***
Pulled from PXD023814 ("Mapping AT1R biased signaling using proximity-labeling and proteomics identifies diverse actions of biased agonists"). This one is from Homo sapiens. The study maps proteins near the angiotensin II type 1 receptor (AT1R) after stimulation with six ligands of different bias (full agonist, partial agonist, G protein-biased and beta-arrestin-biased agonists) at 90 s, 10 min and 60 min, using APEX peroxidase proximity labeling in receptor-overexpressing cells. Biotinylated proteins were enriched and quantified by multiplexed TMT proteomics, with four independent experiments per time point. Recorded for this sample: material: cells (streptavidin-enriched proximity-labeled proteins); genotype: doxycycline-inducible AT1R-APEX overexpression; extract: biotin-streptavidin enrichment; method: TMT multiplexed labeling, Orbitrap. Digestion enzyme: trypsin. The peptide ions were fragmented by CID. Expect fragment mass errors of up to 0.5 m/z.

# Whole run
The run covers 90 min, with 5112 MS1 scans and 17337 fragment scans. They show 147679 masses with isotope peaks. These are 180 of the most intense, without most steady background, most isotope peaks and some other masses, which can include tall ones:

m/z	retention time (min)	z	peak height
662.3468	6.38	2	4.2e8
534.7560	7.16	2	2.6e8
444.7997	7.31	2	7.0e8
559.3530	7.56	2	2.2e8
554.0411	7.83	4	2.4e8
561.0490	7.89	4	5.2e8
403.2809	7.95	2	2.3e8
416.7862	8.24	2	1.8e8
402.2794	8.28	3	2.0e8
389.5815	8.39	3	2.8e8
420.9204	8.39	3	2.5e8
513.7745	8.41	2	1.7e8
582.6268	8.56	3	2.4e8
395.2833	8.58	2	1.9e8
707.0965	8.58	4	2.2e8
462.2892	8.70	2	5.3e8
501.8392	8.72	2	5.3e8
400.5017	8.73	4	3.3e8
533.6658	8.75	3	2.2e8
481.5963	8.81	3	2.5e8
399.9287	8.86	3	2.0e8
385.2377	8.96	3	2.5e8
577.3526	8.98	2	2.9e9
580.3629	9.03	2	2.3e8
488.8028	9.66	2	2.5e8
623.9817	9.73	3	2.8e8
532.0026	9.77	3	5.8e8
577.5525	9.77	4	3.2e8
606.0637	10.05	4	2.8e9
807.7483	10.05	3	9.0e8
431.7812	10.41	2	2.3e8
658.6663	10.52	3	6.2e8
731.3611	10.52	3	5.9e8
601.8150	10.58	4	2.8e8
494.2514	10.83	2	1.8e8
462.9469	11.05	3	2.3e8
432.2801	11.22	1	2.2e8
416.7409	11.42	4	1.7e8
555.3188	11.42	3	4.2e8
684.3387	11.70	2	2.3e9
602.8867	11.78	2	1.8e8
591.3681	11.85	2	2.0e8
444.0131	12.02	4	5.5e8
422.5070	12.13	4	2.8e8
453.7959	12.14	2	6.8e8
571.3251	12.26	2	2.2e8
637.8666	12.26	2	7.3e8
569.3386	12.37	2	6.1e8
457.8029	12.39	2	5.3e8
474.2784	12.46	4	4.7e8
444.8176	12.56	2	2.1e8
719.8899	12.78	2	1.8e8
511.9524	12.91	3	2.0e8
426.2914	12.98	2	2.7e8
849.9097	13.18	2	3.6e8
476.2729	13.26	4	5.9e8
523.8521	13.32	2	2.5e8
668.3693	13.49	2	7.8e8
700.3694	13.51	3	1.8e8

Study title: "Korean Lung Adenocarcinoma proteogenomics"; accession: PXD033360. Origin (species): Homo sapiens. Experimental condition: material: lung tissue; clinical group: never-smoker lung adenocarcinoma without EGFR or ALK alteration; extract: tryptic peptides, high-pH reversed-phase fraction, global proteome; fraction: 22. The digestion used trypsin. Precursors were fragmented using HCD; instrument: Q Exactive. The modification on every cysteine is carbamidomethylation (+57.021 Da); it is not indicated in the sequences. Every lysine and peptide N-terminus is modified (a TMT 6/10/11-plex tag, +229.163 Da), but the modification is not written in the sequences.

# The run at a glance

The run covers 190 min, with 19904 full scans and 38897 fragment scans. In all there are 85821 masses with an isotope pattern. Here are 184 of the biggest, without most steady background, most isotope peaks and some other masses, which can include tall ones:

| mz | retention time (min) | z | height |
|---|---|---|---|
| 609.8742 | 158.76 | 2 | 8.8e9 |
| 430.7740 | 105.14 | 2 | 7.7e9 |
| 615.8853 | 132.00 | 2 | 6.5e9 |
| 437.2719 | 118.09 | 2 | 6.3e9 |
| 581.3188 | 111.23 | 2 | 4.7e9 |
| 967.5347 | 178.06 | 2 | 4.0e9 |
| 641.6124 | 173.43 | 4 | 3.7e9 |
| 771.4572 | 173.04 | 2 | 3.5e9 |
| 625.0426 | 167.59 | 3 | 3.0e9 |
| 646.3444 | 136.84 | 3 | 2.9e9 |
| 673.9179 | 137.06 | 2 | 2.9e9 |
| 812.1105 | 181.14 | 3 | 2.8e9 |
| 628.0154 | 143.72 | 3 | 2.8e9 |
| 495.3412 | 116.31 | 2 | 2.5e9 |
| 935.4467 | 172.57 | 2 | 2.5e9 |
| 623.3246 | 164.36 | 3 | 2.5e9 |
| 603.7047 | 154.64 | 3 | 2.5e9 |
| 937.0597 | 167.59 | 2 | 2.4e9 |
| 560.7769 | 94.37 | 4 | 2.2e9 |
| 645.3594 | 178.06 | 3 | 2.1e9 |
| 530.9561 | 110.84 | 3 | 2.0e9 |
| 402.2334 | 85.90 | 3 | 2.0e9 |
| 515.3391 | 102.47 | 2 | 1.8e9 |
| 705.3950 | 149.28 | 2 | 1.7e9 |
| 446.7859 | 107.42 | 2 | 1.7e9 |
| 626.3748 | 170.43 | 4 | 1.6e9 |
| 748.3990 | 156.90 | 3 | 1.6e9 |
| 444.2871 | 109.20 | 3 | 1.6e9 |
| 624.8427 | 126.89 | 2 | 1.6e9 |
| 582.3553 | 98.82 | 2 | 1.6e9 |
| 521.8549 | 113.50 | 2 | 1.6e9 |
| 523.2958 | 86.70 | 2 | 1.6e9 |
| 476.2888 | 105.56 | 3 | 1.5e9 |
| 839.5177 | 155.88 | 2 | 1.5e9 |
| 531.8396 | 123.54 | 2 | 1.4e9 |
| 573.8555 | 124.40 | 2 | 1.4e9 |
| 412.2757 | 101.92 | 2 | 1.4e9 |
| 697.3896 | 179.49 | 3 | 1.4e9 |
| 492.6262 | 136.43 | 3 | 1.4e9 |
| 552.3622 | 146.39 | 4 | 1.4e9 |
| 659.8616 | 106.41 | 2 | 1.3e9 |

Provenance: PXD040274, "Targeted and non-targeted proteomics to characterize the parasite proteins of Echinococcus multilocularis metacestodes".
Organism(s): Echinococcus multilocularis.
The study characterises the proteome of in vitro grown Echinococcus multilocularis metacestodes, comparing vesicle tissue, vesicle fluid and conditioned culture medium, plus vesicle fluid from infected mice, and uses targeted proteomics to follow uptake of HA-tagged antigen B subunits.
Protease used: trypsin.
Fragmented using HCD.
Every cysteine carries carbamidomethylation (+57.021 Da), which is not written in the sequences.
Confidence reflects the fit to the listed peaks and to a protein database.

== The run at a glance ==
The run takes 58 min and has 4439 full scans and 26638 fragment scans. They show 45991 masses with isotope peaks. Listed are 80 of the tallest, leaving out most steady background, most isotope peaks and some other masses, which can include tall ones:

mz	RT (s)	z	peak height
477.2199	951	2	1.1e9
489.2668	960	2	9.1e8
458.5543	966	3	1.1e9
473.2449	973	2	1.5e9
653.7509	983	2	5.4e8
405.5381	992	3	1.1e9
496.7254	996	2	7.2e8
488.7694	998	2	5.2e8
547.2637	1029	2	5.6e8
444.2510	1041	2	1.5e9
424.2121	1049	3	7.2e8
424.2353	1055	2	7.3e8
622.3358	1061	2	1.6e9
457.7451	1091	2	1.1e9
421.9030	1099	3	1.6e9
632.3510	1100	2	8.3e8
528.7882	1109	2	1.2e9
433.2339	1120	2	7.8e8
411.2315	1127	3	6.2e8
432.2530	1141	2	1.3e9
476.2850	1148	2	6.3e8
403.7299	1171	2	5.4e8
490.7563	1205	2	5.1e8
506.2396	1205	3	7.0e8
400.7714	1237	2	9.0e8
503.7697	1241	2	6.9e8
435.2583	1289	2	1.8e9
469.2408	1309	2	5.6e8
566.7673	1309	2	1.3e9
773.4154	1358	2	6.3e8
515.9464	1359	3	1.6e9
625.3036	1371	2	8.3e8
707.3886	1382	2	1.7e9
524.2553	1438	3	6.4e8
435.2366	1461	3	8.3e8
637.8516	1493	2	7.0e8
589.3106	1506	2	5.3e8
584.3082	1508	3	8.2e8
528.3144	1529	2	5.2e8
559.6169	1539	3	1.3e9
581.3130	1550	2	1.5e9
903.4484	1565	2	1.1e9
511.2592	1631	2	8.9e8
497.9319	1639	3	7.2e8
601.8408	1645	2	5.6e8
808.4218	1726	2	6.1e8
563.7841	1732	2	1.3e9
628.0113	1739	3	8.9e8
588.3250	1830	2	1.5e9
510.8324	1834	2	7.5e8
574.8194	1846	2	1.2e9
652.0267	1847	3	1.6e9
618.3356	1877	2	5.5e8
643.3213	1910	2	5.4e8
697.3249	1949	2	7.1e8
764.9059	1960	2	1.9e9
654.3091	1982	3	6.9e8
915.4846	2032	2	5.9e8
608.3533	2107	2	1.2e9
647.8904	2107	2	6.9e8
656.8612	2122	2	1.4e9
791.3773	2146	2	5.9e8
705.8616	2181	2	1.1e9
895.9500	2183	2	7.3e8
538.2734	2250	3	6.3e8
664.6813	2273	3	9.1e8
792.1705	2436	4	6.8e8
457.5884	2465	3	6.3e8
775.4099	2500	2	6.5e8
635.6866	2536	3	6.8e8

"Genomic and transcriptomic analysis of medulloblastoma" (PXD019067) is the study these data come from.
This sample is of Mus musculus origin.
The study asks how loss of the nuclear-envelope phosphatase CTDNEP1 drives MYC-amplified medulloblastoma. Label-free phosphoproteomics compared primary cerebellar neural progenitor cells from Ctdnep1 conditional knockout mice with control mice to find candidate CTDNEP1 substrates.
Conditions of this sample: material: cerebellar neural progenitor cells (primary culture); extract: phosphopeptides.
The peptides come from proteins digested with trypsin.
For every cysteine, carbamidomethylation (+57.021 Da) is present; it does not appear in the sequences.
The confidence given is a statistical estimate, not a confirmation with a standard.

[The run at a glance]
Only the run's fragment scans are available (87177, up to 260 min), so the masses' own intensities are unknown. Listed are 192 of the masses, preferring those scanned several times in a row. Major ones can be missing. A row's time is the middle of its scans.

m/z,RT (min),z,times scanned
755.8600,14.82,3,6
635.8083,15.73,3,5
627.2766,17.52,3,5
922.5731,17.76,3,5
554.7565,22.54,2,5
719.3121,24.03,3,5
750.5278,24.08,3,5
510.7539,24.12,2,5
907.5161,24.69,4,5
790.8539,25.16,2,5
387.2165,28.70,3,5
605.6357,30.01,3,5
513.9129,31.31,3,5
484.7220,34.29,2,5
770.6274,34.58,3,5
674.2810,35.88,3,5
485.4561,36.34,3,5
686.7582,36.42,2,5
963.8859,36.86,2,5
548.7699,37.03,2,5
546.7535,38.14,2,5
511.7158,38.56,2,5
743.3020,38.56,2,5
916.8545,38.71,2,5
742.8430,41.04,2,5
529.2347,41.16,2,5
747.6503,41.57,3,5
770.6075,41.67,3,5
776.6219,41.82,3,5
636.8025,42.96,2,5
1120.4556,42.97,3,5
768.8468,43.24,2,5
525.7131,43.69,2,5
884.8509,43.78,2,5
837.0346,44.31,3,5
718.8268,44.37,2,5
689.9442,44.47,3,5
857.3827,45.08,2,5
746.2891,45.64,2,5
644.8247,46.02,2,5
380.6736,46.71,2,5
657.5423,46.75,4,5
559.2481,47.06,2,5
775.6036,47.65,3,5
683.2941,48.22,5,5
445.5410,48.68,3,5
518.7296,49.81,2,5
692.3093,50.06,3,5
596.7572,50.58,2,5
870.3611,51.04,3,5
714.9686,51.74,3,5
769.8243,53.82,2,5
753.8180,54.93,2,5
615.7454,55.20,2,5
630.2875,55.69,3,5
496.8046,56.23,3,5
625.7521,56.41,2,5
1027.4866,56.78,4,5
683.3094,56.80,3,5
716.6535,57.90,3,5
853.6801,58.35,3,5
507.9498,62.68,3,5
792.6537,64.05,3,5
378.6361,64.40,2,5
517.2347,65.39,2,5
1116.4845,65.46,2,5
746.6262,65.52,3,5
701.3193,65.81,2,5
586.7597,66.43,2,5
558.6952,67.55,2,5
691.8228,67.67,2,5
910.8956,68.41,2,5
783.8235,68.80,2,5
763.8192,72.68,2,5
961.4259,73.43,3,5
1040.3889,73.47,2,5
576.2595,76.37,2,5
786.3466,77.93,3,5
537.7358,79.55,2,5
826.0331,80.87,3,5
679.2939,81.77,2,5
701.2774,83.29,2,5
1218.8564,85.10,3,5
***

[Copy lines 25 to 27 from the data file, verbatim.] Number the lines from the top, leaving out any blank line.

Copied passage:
399.9287	8.86	3	2.0e8
385.2377	8.96	3	2.5e8
577.3526	8.98	2	2.9e9